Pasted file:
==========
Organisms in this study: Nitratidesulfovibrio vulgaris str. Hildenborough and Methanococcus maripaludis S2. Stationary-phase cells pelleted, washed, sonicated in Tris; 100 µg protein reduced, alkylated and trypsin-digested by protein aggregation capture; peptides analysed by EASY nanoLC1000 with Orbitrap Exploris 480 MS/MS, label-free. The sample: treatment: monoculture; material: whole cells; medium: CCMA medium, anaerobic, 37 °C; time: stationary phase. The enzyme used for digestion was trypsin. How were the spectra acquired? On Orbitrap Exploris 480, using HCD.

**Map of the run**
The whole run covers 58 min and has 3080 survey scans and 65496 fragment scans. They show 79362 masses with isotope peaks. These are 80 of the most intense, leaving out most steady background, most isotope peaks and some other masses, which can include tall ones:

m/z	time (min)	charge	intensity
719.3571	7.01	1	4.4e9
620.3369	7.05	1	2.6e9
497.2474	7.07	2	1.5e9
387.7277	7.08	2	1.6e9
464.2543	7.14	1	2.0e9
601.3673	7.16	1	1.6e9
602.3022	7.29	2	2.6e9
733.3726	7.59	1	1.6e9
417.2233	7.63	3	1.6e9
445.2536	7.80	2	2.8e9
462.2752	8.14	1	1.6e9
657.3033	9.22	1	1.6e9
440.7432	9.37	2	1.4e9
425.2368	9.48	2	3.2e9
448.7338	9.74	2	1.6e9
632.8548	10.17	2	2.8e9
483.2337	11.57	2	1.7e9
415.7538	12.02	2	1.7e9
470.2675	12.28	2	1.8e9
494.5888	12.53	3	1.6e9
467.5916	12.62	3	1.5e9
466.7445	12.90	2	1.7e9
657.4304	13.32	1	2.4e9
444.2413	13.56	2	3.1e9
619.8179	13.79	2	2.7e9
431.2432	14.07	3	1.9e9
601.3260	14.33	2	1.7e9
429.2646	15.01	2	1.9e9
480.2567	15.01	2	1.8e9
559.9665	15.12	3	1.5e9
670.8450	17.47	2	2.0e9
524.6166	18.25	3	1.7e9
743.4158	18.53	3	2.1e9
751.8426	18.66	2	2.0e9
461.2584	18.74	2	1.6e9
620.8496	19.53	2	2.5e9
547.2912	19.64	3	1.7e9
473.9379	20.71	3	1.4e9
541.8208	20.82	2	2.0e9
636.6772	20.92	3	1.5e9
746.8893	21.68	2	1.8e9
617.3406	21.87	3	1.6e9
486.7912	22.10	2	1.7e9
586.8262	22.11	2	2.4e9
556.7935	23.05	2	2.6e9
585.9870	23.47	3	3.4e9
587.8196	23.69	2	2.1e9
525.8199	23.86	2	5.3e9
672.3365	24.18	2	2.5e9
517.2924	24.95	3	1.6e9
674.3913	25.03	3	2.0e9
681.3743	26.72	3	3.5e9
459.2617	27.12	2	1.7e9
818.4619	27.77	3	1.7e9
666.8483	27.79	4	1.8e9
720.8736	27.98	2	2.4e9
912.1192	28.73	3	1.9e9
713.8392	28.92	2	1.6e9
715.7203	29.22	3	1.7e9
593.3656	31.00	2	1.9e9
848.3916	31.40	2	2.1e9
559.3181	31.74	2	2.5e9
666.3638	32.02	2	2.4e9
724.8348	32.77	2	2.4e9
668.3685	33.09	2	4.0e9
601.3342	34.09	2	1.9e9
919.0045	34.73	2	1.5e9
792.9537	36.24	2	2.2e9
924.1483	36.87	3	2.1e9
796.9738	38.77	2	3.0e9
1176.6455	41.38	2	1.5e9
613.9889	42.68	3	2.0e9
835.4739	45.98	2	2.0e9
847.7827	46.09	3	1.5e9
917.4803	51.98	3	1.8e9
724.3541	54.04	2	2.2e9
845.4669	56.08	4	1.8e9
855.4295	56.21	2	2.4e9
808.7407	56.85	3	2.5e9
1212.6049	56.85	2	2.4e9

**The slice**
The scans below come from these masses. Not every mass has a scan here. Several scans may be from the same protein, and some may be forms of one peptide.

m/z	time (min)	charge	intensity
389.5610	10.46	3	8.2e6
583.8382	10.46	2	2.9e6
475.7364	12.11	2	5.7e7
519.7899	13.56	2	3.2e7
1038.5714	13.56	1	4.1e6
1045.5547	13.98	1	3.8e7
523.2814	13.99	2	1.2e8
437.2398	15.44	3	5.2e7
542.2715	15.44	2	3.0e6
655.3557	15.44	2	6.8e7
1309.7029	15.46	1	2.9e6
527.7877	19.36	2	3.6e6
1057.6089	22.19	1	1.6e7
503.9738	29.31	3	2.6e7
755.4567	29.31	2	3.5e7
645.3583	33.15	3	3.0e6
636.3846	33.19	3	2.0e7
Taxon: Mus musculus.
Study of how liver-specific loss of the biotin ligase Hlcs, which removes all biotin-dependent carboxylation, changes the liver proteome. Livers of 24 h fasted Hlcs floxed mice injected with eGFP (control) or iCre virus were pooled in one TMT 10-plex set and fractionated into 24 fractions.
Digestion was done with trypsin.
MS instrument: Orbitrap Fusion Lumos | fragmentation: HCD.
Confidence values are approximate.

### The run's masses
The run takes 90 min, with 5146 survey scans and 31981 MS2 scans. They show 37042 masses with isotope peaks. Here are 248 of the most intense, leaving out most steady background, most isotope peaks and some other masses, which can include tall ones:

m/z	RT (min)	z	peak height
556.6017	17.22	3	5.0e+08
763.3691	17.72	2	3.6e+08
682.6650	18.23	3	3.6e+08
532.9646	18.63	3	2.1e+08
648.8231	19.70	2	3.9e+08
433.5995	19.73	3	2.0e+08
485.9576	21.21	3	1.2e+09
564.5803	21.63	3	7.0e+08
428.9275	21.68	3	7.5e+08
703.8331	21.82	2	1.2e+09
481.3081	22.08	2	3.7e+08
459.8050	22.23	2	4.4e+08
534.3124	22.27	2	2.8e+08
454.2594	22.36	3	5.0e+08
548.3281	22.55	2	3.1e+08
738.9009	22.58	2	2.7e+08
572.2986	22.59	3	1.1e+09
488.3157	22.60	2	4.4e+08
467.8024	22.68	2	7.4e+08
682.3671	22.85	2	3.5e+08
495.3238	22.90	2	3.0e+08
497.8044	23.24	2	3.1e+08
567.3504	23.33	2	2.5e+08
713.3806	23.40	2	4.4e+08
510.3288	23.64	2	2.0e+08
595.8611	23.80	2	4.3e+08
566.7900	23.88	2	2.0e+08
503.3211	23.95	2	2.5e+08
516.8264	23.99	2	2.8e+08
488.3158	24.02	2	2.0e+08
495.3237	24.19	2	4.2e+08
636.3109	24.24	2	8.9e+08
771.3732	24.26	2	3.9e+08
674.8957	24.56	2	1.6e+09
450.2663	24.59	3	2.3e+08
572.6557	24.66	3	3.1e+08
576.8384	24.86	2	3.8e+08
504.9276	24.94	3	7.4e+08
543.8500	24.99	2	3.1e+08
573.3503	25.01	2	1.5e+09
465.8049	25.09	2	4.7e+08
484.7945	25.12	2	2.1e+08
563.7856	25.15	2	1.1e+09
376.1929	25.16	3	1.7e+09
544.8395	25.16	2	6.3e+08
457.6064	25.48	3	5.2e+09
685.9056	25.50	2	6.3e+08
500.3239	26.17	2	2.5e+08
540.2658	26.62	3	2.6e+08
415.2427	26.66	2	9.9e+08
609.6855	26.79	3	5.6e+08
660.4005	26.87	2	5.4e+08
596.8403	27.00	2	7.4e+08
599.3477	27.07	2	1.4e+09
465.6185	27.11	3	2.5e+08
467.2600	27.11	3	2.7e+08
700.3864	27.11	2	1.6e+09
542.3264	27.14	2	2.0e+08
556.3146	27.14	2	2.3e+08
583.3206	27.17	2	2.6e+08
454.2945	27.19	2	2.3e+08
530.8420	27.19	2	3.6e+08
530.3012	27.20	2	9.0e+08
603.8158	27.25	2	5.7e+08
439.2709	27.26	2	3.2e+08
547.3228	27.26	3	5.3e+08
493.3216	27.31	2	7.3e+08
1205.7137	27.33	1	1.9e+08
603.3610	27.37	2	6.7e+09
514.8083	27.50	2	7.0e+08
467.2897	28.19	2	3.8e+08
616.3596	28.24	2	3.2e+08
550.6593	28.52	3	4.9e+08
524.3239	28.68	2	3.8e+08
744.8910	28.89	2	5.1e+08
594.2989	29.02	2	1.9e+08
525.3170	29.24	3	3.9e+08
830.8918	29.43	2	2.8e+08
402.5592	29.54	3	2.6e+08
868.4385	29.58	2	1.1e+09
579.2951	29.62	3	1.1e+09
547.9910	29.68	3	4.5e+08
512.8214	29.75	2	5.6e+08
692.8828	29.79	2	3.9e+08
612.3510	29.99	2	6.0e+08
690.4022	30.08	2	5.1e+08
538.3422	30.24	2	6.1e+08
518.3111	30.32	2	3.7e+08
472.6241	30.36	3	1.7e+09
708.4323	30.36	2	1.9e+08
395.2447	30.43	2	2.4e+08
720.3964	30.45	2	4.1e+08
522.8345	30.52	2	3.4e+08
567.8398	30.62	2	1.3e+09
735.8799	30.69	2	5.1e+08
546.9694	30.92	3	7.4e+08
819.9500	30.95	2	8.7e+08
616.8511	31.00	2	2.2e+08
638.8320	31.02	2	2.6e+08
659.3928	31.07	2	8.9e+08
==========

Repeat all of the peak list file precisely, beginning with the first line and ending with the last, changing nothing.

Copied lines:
Organisms in this study: Nitratidesulfovibrio vulgaris str. Hildenborough and Methanococcus maripaludis S2. Stationary-phase cells pelleted, washed, sonicated in Tris; 100 µg protein reduced, alkylated and trypsin-digested by protein aggregation capture; peptides analysed by EASY nanoLC1000 with Orbitrap Exploris 480 MS/MS, label-free. The sample: treatment: monoculture; material: whole cells; medium: CCMA medium, anaerobic, 37 °C; time: stationary phase. The enzyme used for digestion was trypsin. How were the spectra acquired? On Orbitrap Exploris 480, using HCD.

**Map of the run**
The whole run covers 58 min and has 3080 survey scans and 65496 fragment scans. They show 79362 masses with isotope peaks. These are 80 of the most intense, leaving out most steady background, most isotope peaks and some other masses, which can include tall ones:

m/z	time (min)	charge	intensity
719.3571	7.01	1	4.4e9
620.3369	7.05	1	2.6e9
497.2474	7.07	2	1.5e9
387.7277	7.08	2	1.6e9
464.2543	7.14	1	2.0e9
601.3673	7.16	1	1.6e9
602.3022	7.29	2	2.6e9
733.3726	7.59	1	1.6e9
417.2233	7.63	3	1.6e9
445.2536	7.80	2	2.8e9
462.2752	8.14	1	1.6e9
657.3033	9.22	1	1.6e9
440.7432	9.37	2	1.4e9
425.2368	9.48	2	3.2e9
448.7338	9.74	2	1.6e9
632.8548	10.17	2	2.8e9
483.2337	11.57	2	1.7e9
415.7538	12.02	2	1.7e9
470.2675	12.28	2	1.8e9
494.5888	12.53	3	1.6e9
467.5916	12.62	3	1.5e9
466.7445	12.90	2	1.7e9
657.4304	13.32	1	2.4e9
444.2413	13.56	2	3.1e9
619.8179	13.79	2	2.7e9
431.2432	14.07	3	1.9e9
601.3260	14.33	2	1.7e9
429.2646	15.01	2	1.9e9
480.2567	15.01	2	1.8e9
559.9665	15.12	3	1.5e9
670.8450	17.47	2	2.0e9
524.6166	18.25	3	1.7e9
743.4158	18.53	3	2.1e9
751.8426	18.66	2	2.0e9
461.2584	18.74	2	1.6e9
620.8496	19.53	2	2.5e9
547.2912	19.64	3	1.7e9
473.9379	20.71	3	1.4e9
541.8208	20.82	2	2.0e9
636.6772	20.92	3	1.5e9
746.8893	21.68	2	1.8e9
617.3406	21.87	3	1.6e9
486.7912	22.10	2	1.7e9
586.8262	22.11	2	2.4e9
556.7935	23.05	2	2.6e9
585.9870	23.47	3	3.4e9
587.8196	23.69	2	2.1e9
525.8199	23.86	2	5.3e9
672.3365	24.18	2	2.5e9
517.2924	24.95	3	1.6e9
674.3913	25.03	3	2.0e9
681.3743	26.72	3	3.5e9
459.2617	27.12	2	1.7e9
818.4619	27.77	3	1.7e9
666.8483	27.79	4	1.8e9
720.8736	27.98	2	2.4e9
912.1192	28.73	3	1.9e9
713.8392	28.92	2	1.6e9
715.7203	29.22	3	1.7e9
593.3656	31.00	2	1.9e9
848.3916	31.40	2	2.1e9
559.3181	31.74	2	2.5e9
666.3638	32.02	2	2.4e9
724.8348	32.77	2	2.4e9
668.3685	33.09	2	4.0e9
601.3342	34.09	2	1.9e9
919.0045	34.73	2	1.5e9
792.9537	36.24	2	2.2e9
924.1483	36.87	3	2.1e9
796.9738	38.77	2	3.0e9
1176.6455	41.38	2	1.5e9
613.9889	42.68	3	2.0e9
835.4739	45.98	2	2.0e9
847.7827	46.09	3	1.5e9
917.4803	51.98	3	1.8e9
724.3541	54.04	2	2.2e9
845.4669	56.08	4	1.8e9
855.4295	56.21	2	2.4e9
808.7407	56.85	3	2.5e9
1212.6049	56.85	2	2.4e9

**The slice**
The scans below come from these masses. Not every mass has a scan here. Several scans may be from the same protein, and some may be forms of one peptide.

m/z	time (min)	charge	intensity
389.5610	10.46	3	8.2e6
583.8382	10.46	2	2.9e6
475.7364	12.11	2	5.7e7
519.7899	13.56	2	3.2e7
1038.5714	13.56	1	4.1e6
1045.5547	13.98	1	3.8e7
523.2814	13.99	2	1.2e8
437.2398	15.44	3	5.2e7
542.2715	15.44	2	3.0e6
655.3557	15.44	2	6.8e7
1309.7029	15.46	1	2.9e6
527.7877	19.36	2	3.6e6
1057.6089	22.19	1	1.6e7
503.9738	29.31	3	2.6e7
755.4567	29.31	2	3.5e7
645.3583	33.15	3	3.0e6
636.3846	33.19	3	2.0e7
Taxon: Mus musculus.
Study of how liver-specific loss of the biotin ligase Hlcs, which removes all biotin-dependent carboxylation, changes the liver proteome. Livers of 24 h fasted Hlcs floxed mice injected with eGFP (control) or iCre virus were pooled in one TMT 10-plex set and fractionated into 24 fractions.
Digestion was done with trypsin.
MS instrument: Orbitrap Fusion Lumos | fragmentation: HCD.
Confidence values are approximate.

### The run's masses
The run takes 90 min, with 5146 survey scans and 31981 MS2 scans. They show 37042 masses with isotope peaks. Here are 248 of the most intense, leaving out most steady background, most isotope peaks and some other masses, which can include tall ones:

m/z	RT (min)	z	peak height
556.6017	17.22	3	5.0e+08
763.3691	17.72	2	3.6e+08
682.6650	18.23	3	3.6e+08
532.9646	18.63	3	2.1e+08
648.8231	19.70	2	3.9e+08
433.5995	19.73	3	2.0e+08
485.9576	21.21	3	1.2e+09
564.5803	21.63	3	7.0e+08
428.9275	21.68	3	7.5e+08
703.8331	21.82	2	1.2e+09
481.3081	22.08	2	3.7e+08
459.8050	22.23	2	4.4e+08
534.3124	22.27	2	2.8e+08
454.2594	22.36	3	5.0e+08
548.3281	22.55	2	3.1e+08
738.9009	22.58	2	2.7e+08
572.2986	22.59	3	1.1e+09
488.3157	22.60	2	4.4e+08
467.8024	22.68	2	7.4e+08
682.3671	22.85	2	3.5e+08
495.3238	22.90	2	3.0e+08
497.8044	23.24	2	3.1e+08
567.3504	23.33	2	2.5e+08
713.3806	23.40	2	4.4e+08
510.3288	23.64	2	2.0e+08
595.8611	23.80	2	4.3e+08
566.7900	23.88	2	2.0e+08
503.3211	23.95	2	2.5e+08
516.8264	23.99	2	2.8e+08
488.3158	24.02	2	2.0e+08
495.3237	24.19	2	4.2e+08
636.3109	24.24	2	8.9e+08
771.3732	24.26	2	3.9e+08
674.8957	24.56	2	1.6e+09
450.2663	24.59	3	2.3e+08
572.6557	24.66	3	3.1e+08
576.8384	24.86	2	3.8e+08
504.9276	24.94	3	7.4e+08
543.8500	24.99	2	3.1e+08
573.3503	25.01	2	1.5e+09
465.8049	25.09	2	4.7e+08
484.7945	25.12	2	2.1e+08
563.7856	25.15	2	1.1e+09
376.1929	25.16	3	1.7e+09
544.8395	25.16	2	6.3e+08
457.6064	25.48	3	5.2e+09
685.9056	25.50	2	6.3e+08
500.3239	26.17	2	2.5e+08
540.2658	26.62	3	2.6e+08
415.2427	26.66	2	9.9e+08
609.6855	26.79	3	5.6e+08
660.4005	26.87	2	5.4e+08
596.8403	27.00	2	7.4e+08
599.3477	27.07	2	1.4e+09
465.6185	27.11	3	2.5e+08
467.2600	27.11	3	2.7e+08
700.3864	27.11	2	1.6e+09
542.3264	27.14	2	2.0e+08
556.3146	27.14	2	2.3e+08
583.3206	27.17	2	2.6e+08
454.2945	27.19	2	2.3e+08
530.8420	27.19	2	3.6e+08
530.3012	27.20	2	9.0e+08
603.8158	27.25	2	5.7e+08
439.2709	27.26	2	3.2e+08
547.3228	27.26	3	5.3e+08
493.3216	27.31	2	7.3e+08
1205.7137	27.33	1	1.9e+08
603.3610	27.37	2	6.7e+09
514.8083	27.50	2	7.0e+08
467.2897	28.19	2	3.8e+08
616.3596	28.24	2	3.2e+08
550.6593	28.52	3	4.9e+08
524.3239	28.68	2	3.8e+08
744.8910	28.89	2	5.1e+08
594.2989	29.02	2	1.9e+08
525.3170	29.24	3	3.9e+08
830.8918	29.43	2	2.8e+08
402.5592	29.54	3	2.6e+08
868.4385	29.58	2	1.1e+09
579.2951	29.62	3	1.1e+09
547.9910	29.68	3	4.5e+08
512.8214	29.75	2	5.6e+08
692.8828	29.79	2	3.9e+08
612.3510	29.99	2	6.0e+08
690.4022	30.08	2	5.1e+08
538.3422	30.24	2	6.1e+08
518.3111	30.32	2	3.7e+08
472.6241	30.36	3	1.7e+09
708.4323	30.36	2	1.9e+08
395.2447	30.43	2	2.4e+08
720.3964	30.45	2	4.1e+08
522.8345	30.52	2	3.4e+08
567.8398	30.62	2	1.3e+09
735.8799	30.69	2	5.1e+08
546.9694	30.92	3	7.4e+08
819.9500	30.95	2	8.7e+08
616.8511	31.00	2	2.2e+08
638.8320	31.02	2	2.6e+08
659.3928	31.07	2	8.9e+08